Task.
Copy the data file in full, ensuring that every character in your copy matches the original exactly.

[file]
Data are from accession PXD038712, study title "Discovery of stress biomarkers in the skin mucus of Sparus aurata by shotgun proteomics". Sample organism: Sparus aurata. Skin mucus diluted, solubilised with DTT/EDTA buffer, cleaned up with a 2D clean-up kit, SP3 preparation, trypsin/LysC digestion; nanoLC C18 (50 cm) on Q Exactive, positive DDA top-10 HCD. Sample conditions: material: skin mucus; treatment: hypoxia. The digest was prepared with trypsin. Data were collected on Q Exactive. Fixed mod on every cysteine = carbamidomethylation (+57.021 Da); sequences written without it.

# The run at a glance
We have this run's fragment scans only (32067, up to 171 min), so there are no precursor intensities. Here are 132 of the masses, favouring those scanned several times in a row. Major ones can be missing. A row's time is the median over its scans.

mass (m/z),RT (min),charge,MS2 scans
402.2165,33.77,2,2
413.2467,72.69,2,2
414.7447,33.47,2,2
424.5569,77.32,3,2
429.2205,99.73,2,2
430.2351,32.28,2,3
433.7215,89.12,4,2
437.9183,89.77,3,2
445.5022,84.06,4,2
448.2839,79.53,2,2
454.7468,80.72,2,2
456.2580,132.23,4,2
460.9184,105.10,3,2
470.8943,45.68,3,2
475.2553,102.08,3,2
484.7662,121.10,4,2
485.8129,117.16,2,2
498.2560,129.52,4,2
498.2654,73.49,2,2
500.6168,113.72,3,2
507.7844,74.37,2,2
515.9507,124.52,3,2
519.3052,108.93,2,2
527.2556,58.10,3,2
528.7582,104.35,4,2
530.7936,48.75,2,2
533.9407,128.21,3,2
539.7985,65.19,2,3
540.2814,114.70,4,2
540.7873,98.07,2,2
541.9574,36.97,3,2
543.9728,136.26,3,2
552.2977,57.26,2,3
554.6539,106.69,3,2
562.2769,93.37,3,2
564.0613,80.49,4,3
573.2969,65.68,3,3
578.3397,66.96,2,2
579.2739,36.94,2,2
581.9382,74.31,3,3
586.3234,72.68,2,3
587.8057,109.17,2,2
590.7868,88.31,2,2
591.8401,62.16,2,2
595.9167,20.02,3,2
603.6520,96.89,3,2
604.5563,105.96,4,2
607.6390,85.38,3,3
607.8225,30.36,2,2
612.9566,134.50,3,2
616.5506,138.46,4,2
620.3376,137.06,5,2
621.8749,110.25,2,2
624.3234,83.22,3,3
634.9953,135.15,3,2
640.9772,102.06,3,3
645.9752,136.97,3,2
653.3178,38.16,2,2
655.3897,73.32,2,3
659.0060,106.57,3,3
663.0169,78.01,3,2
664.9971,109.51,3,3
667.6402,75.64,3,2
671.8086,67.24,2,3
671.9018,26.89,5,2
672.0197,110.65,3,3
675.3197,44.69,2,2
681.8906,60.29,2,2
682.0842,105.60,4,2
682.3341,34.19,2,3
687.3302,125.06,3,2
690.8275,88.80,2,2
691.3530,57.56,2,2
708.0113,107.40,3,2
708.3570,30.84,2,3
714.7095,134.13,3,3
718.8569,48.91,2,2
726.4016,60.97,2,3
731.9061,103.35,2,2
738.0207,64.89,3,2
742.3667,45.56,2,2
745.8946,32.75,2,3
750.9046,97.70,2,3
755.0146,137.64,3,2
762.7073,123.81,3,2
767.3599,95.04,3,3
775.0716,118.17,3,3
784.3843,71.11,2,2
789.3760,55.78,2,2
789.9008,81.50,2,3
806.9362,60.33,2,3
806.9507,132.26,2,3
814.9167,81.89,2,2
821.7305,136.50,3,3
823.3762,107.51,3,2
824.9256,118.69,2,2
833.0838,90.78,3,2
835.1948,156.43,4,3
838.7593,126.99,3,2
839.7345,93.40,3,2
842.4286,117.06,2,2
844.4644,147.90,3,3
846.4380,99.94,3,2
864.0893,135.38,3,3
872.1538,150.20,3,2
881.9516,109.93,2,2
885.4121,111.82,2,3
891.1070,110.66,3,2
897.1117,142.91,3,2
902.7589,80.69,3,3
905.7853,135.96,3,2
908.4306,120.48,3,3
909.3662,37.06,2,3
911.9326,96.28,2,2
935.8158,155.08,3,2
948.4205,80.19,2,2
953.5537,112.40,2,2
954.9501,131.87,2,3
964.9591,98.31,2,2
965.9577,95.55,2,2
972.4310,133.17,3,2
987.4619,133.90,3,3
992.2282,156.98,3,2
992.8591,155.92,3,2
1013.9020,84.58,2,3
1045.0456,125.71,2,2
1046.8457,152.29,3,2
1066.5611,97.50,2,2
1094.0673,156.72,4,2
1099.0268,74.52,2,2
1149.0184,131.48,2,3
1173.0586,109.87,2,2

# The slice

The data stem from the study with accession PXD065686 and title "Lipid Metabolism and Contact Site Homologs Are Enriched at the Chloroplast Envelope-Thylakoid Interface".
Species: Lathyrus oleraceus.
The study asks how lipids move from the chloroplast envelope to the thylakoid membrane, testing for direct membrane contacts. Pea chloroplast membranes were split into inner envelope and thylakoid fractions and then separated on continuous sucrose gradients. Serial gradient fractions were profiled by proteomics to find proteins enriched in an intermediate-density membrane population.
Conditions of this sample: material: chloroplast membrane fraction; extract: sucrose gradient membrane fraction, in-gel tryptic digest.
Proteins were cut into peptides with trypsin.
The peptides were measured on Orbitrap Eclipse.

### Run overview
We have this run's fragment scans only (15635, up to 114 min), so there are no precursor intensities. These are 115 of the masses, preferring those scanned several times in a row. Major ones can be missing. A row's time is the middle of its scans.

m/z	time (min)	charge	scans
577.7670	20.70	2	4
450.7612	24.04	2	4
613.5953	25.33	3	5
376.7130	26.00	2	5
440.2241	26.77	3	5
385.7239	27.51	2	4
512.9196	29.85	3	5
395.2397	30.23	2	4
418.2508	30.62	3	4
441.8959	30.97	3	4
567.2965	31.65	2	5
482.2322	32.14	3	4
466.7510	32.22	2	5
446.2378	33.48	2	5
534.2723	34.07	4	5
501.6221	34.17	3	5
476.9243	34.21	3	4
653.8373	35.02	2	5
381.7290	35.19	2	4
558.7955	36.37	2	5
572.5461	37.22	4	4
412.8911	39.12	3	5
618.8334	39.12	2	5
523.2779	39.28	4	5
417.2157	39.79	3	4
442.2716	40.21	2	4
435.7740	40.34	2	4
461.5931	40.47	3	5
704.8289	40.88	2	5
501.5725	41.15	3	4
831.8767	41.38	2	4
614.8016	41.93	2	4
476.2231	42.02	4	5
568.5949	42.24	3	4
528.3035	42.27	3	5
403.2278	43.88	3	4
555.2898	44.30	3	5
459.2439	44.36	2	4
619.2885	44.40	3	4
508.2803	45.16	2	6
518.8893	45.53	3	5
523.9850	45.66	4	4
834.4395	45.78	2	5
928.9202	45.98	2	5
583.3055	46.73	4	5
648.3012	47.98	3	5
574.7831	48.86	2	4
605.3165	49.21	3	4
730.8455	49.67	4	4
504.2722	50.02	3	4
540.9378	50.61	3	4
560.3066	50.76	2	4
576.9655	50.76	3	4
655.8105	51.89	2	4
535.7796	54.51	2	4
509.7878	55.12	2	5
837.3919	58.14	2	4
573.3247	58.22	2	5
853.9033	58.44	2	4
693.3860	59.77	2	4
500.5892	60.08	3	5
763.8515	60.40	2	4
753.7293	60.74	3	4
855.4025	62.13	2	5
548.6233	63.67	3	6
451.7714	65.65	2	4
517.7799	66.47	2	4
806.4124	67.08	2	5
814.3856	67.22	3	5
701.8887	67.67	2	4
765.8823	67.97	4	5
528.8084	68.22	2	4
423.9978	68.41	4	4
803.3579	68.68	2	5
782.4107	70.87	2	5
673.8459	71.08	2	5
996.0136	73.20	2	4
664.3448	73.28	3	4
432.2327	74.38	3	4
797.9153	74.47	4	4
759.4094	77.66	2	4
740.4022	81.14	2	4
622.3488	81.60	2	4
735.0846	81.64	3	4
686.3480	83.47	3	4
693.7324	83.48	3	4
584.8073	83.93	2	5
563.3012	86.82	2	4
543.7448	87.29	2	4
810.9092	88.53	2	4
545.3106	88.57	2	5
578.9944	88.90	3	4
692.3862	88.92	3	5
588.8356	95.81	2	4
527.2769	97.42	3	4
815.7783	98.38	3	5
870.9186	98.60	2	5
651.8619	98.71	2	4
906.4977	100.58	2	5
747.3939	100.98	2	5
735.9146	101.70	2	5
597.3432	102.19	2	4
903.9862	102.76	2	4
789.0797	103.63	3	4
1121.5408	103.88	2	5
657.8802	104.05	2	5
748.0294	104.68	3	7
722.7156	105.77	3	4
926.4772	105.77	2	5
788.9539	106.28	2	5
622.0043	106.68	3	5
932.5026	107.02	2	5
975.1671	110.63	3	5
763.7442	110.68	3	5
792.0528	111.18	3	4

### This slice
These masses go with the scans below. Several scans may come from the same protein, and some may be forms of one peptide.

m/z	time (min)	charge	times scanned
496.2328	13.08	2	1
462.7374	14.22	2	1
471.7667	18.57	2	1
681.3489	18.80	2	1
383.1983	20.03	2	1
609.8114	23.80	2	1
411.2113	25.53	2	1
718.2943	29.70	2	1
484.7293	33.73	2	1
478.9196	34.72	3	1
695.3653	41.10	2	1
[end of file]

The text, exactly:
Data are from accession PXD038712, study title "Discovery of stress biomarkers in the skin mucus of Sparus aurata by shotgun proteomics". Sample organism: Sparus aurata. Skin mucus diluted, solubilised with DTT/EDTA buffer, cleaned up with a 2D clean-up kit, SP3 preparation, trypsin/LysC digestion; nanoLC C18 (50 cm) on Q Exactive, positive DDA top-10 HCD. Sample conditions: material: skin mucus; treatment: hypoxia. The digest was prepared with trypsin. Data were collected on Q Exactive. Fixed mod on every cysteine = carbamidomethylation (+57.021 Da); sequences written without it.

# The run at a glance
We have this run's fragment scans only (32067, up to 171 min), so there are no precursor intensities. Here are 132 of the masses, favouring those scanned several times in a row. Major ones can be missing. A row's time is the median over its scans.

mass (m/z),RT (min),charge,MS2 scans
402.2165,33.77,2,2
413.2467,72.69,2,2
414.7447,33.47,2,2
424.5569,77.32,3,2
429.2205,99.73,2,2
430.2351,32.28,2,3
433.7215,89.12,4,2
437.9183,89.77,3,2
445.5022,84.06,4,2
448.2839,79.53,2,2
454.7468,80.72,2,2
456.2580,132.23,4,2
460.9184,105.10,3,2
470.8943,45.68,3,2
475.2553,102.08,3,2
484.7662,121.10,4,2
485.8129,117.16,2,2
498.2560,129.52,4,2
498.2654,73.49,2,2
500.6168,113.72,3,2
507.7844,74.37,2,2
515.9507,124.52,3,2
519.3052,108.93,2,2
527.2556,58.10,3,2
528.7582,104.35,4,2
530.7936,48.75,2,2
533.9407,128.21,3,2
539.7985,65.19,2,3
540.2814,114.70,4,2
540.7873,98.07,2,2
541.9574,36.97,3,2
543.9728,136.26,3,2
552.2977,57.26,2,3
554.6539,106.69,3,2
562.2769,93.37,3,2
564.0613,80.49,4,3
573.2969,65.68,3,3
578.3397,66.96,2,2
579.2739,36.94,2,2
581.9382,74.31,3,3
586.3234,72.68,2,3
587.8057,109.17,2,2
590.7868,88.31,2,2
591.8401,62.16,2,2
595.9167,20.02,3,2
603.6520,96.89,3,2
604.5563,105.96,4,2
607.6390,85.38,3,3
607.8225,30.36,2,2
612.9566,134.50,3,2
616.5506,138.46,4,2
620.3376,137.06,5,2
621.8749,110.25,2,2
624.3234,83.22,3,3
634.9953,135.15,3,2
640.9772,102.06,3,3
645.9752,136.97,3,2
653.3178,38.16,2,2
655.3897,73.32,2,3
659.0060,106.57,3,3
663.0169,78.01,3,2
664.9971,109.51,3,3
667.6402,75.64,3,2
671.8086,67.24,2,3
671.9018,26.89,5,2
672.0197,110.65,3,3
675.3197,44.69,2,2
681.8906,60.29,2,2
682.0842,105.60,4,2
682.3341,34.19,2,3
687.3302,125.06,3,2
690.8275,88.80,2,2
691.3530,57.56,2,2
708.0113,107.40,3,2
708.3570,30.84,2,3
714.7095,134.13,3,3
718.8569,48.91,2,2
726.4016,60.97,2,3
731.9061,103.35,2,2
738.0207,64.89,3,2
742.3667,45.56,2,2
745.8946,32.75,2,3
750.9046,97.70,2,3
755.0146,137.64,3,2
762.7073,123.81,3,2
767.3599,95.04,3,3
775.0716,118.17,3,3
784.3843,71.11,2,2
789.3760,55.78,2,2
789.9008,81.50,2,3
806.9362,60.33,2,3
806.9507,132.26,2,3
814.9167,81.89,2,2
821.7305,136.50,3,3
823.3762,107.51,3,2
824.9256,118.69,2,2
833.0838,90.78,3,2
835.1948,156.43,4,3
838.7593,126.99,3,2
839.7345,93.40,3,2
842.4286,117.06,2,2
844.4644,147.90,3,3
846.4380,99.94,3,2
864.0893,135.38,3,3
872.1538,150.20,3,2
881.9516,109.93,2,2
885.4121,111.82,2,3
891.1070,110.66,3,2
897.1117,142.91,3,2
902.7589,80.69,3,3
905.7853,135.96,3,2
908.4306,120.48,3,3
909.3662,37.06,2,3
911.9326,96.28,2,2
935.8158,155.08,3,2
948.4205,80.19,2,2
953.5537,112.40,2,2
954.9501,131.87,2,3
964.9591,98.31,2,2
965.9577,95.55,2,2
972.4310,133.17,3,2
987.4619,133.90,3,3
992.2282,156.98,3,2
992.8591,155.92,3,2
1013.9020,84.58,2,3
1045.0456,125.71,2,2
1046.8457,152.29,3,2
1066.5611,97.50,2,2
1094.0673,156.72,4,2
1099.0268,74.52,2,2
1149.0184,131.48,2,3
1173.0586,109.87,2,2

# The slice

The data stem from the study with accession PXD065686 and title "Lipid Metabolism and Contact Site Homologs Are Enriched at the Chloroplast Envelope-Thylakoid Interface".
Species: Lathyrus oleraceus.
The study asks how lipids move from the chloroplast envelope to the thylakoid membrane, testing for direct membrane contacts. Pea chloroplast membranes were split into inner envelope and thylakoid fractions and then separated on continuous sucrose gradients. Serial gradient fractions were profiled by proteomics to find proteins enriched in an intermediate-density membrane population.
Conditions of this sample: material: chloroplast membrane fraction; extract: sucrose gradient membrane fraction, in-gel tryptic digest.
Proteins were cut into peptides with trypsin.
The peptides were measured on Orbitrap Eclipse.

### Run overview
We have this run's fragment scans only (15635, up to 114 min), so there are no precursor intensities. These are 115 of the masses, preferring those scanned several times in a row. Major ones can be missing. A row's time is the middle of its scans.

m/z	time (min)	charge	scans
577.7670	20.70	2	4
450.7612	24.04	2	4
613.5953	25.33	3	5
376.7130	26.00	2	5
440.2241	26.77	3	5
385.7239	27.51	2	4
512.9196	29.85	3	5
395.2397	30.23	2	4
418.2508	30.62	3	4
441.8959	30.97	3	4
567.2965	31.65	2	5
482.2322	32.14	3	4
466.7510	32.22	2	5
446.2378	33.48	2	5
534.2723	34.07	4	5
501.6221	34.17	3	5
476.9243	34.21	3	4
653.8373	35.02	2	5
381.7290	35.19	2	4
558.7955	36.37	2	5
572.5461	37.22	4	4
412.8911	39.12	3	5
618.8334	39.12	2	5
523.2779	39.28	4	5
417.2157	39.79	3	4
442.2716	40.21	2	4
435.7740	40.34	2	4
461.5931	40.47	3	5
704.8289	40.88	2	5
501.5725	41.15	3	4
831.8767	41.38	2	4
614.8016	41.93	2	4
476.2231	42.02	4	5
568.5949	42.24	3	4
528.3035	42.27	3	5
403.2278	43.88	3	4
555.2898	44.30	3	5
459.2439	44.36	2	4
619.2885	44.40	3	4
508.2803	45.16	2	6
518.8893	45.53	3	5
523.9850	45.66	4	4
834.4395	45.78	2	5
928.9202	45.98	2	5
583.3055	46.73	4	5
648.3012	47.98	3	5
574.7831	48.86	2	4
605.3165	49.21	3	4
730.8455	49.67	4	4
504.2722	50.02	3	4
540.9378	50.61	3	4
560.3066	50.76	2	4
576.9655	50.76	3	4
655.8105	51.89	2	4
535.7796	54.51	2	4
509.7878	55.12	2	5
837.3919	58.14	2	4
573.3247	58.22	2	5
853.9033	58.44	2	4
693.3860	59.77	2	4
500.5892	60.08	3	5
763.8515	60.40	2	4
753.7293	60.74	3	4
855.4025	62.13	2	5
548.6233	63.67	3	6
451.7714	65.65	2	4
517.7799	66.47	2	4
806.4124	67.08	2	5
814.3856	67.22	3	5
701.8887	67.67	2	4
765.8823	67.97	4	5
528.8084	68.22	2	4
423.9978	68.41	4	4
803.3579	68.68	2	5
782.4107	70.87	2	5
673.8459	71.08	2	5
996.0136	73.20	2	4
664.3448	73.28	3	4
432.2327	74.38	3	4
797.9153	74.47	4	4
759.4094	77.66	2	4
740.4022	81.14	2	4
622.3488	81.60	2	4
735.0846	81.64	3	4
686.3480	83.47	3	4
693.7324	83.48	3	4
584.8073	83.93	2	5
563.3012	86.82	2	4
543.7448	87.29	2	4
810.9092	88.53	2	4
545.3106	88.57	2	5
578.9944	88.90	3	4
692.3862	88.92	3	5
588.8356	95.81	2	4
527.2769	97.42	3	4
815.7783	98.38	3	5
870.9186	98.60	2	5
651.8619	98.71	2	4
906.4977	100.58	2	5
747.3939	100.98	2	5
735.9146	101.70	2	5
597.3432	102.19	2	4
903.9862	102.76	2	4
789.0797	103.63	3	4
1121.5408	103.88	2	5
657.8802	104.05	2	5
748.0294	104.68	3	7
722.7156	105.77	3	4
926.4772	105.77	2	5
788.9539	106.28	2	5
622.0043	106.68	3	5
932.5026	107.02	2	5
975.1671	110.63	3	5
763.7442	110.68	3	5
792.0528	111.18	3	4

### This slice
These masses go with the scans below. Several scans may come from the same protein, and some may be forms of one peptide.

m/z	time (min)	charge	times scanned
496.2328	13.08	2	1
462.7374	14.22	2	1
471.7667	18.57	2	1
681.3489	18.80	2	1
383.1983	20.03	2	1
609.8114	23.80	2	1
411.2113	25.53	2	1
718.2943	29.70	2	1
484.7293	33.73	2	1
478.9196	34.72	3	1
695.3653	41.10	2	1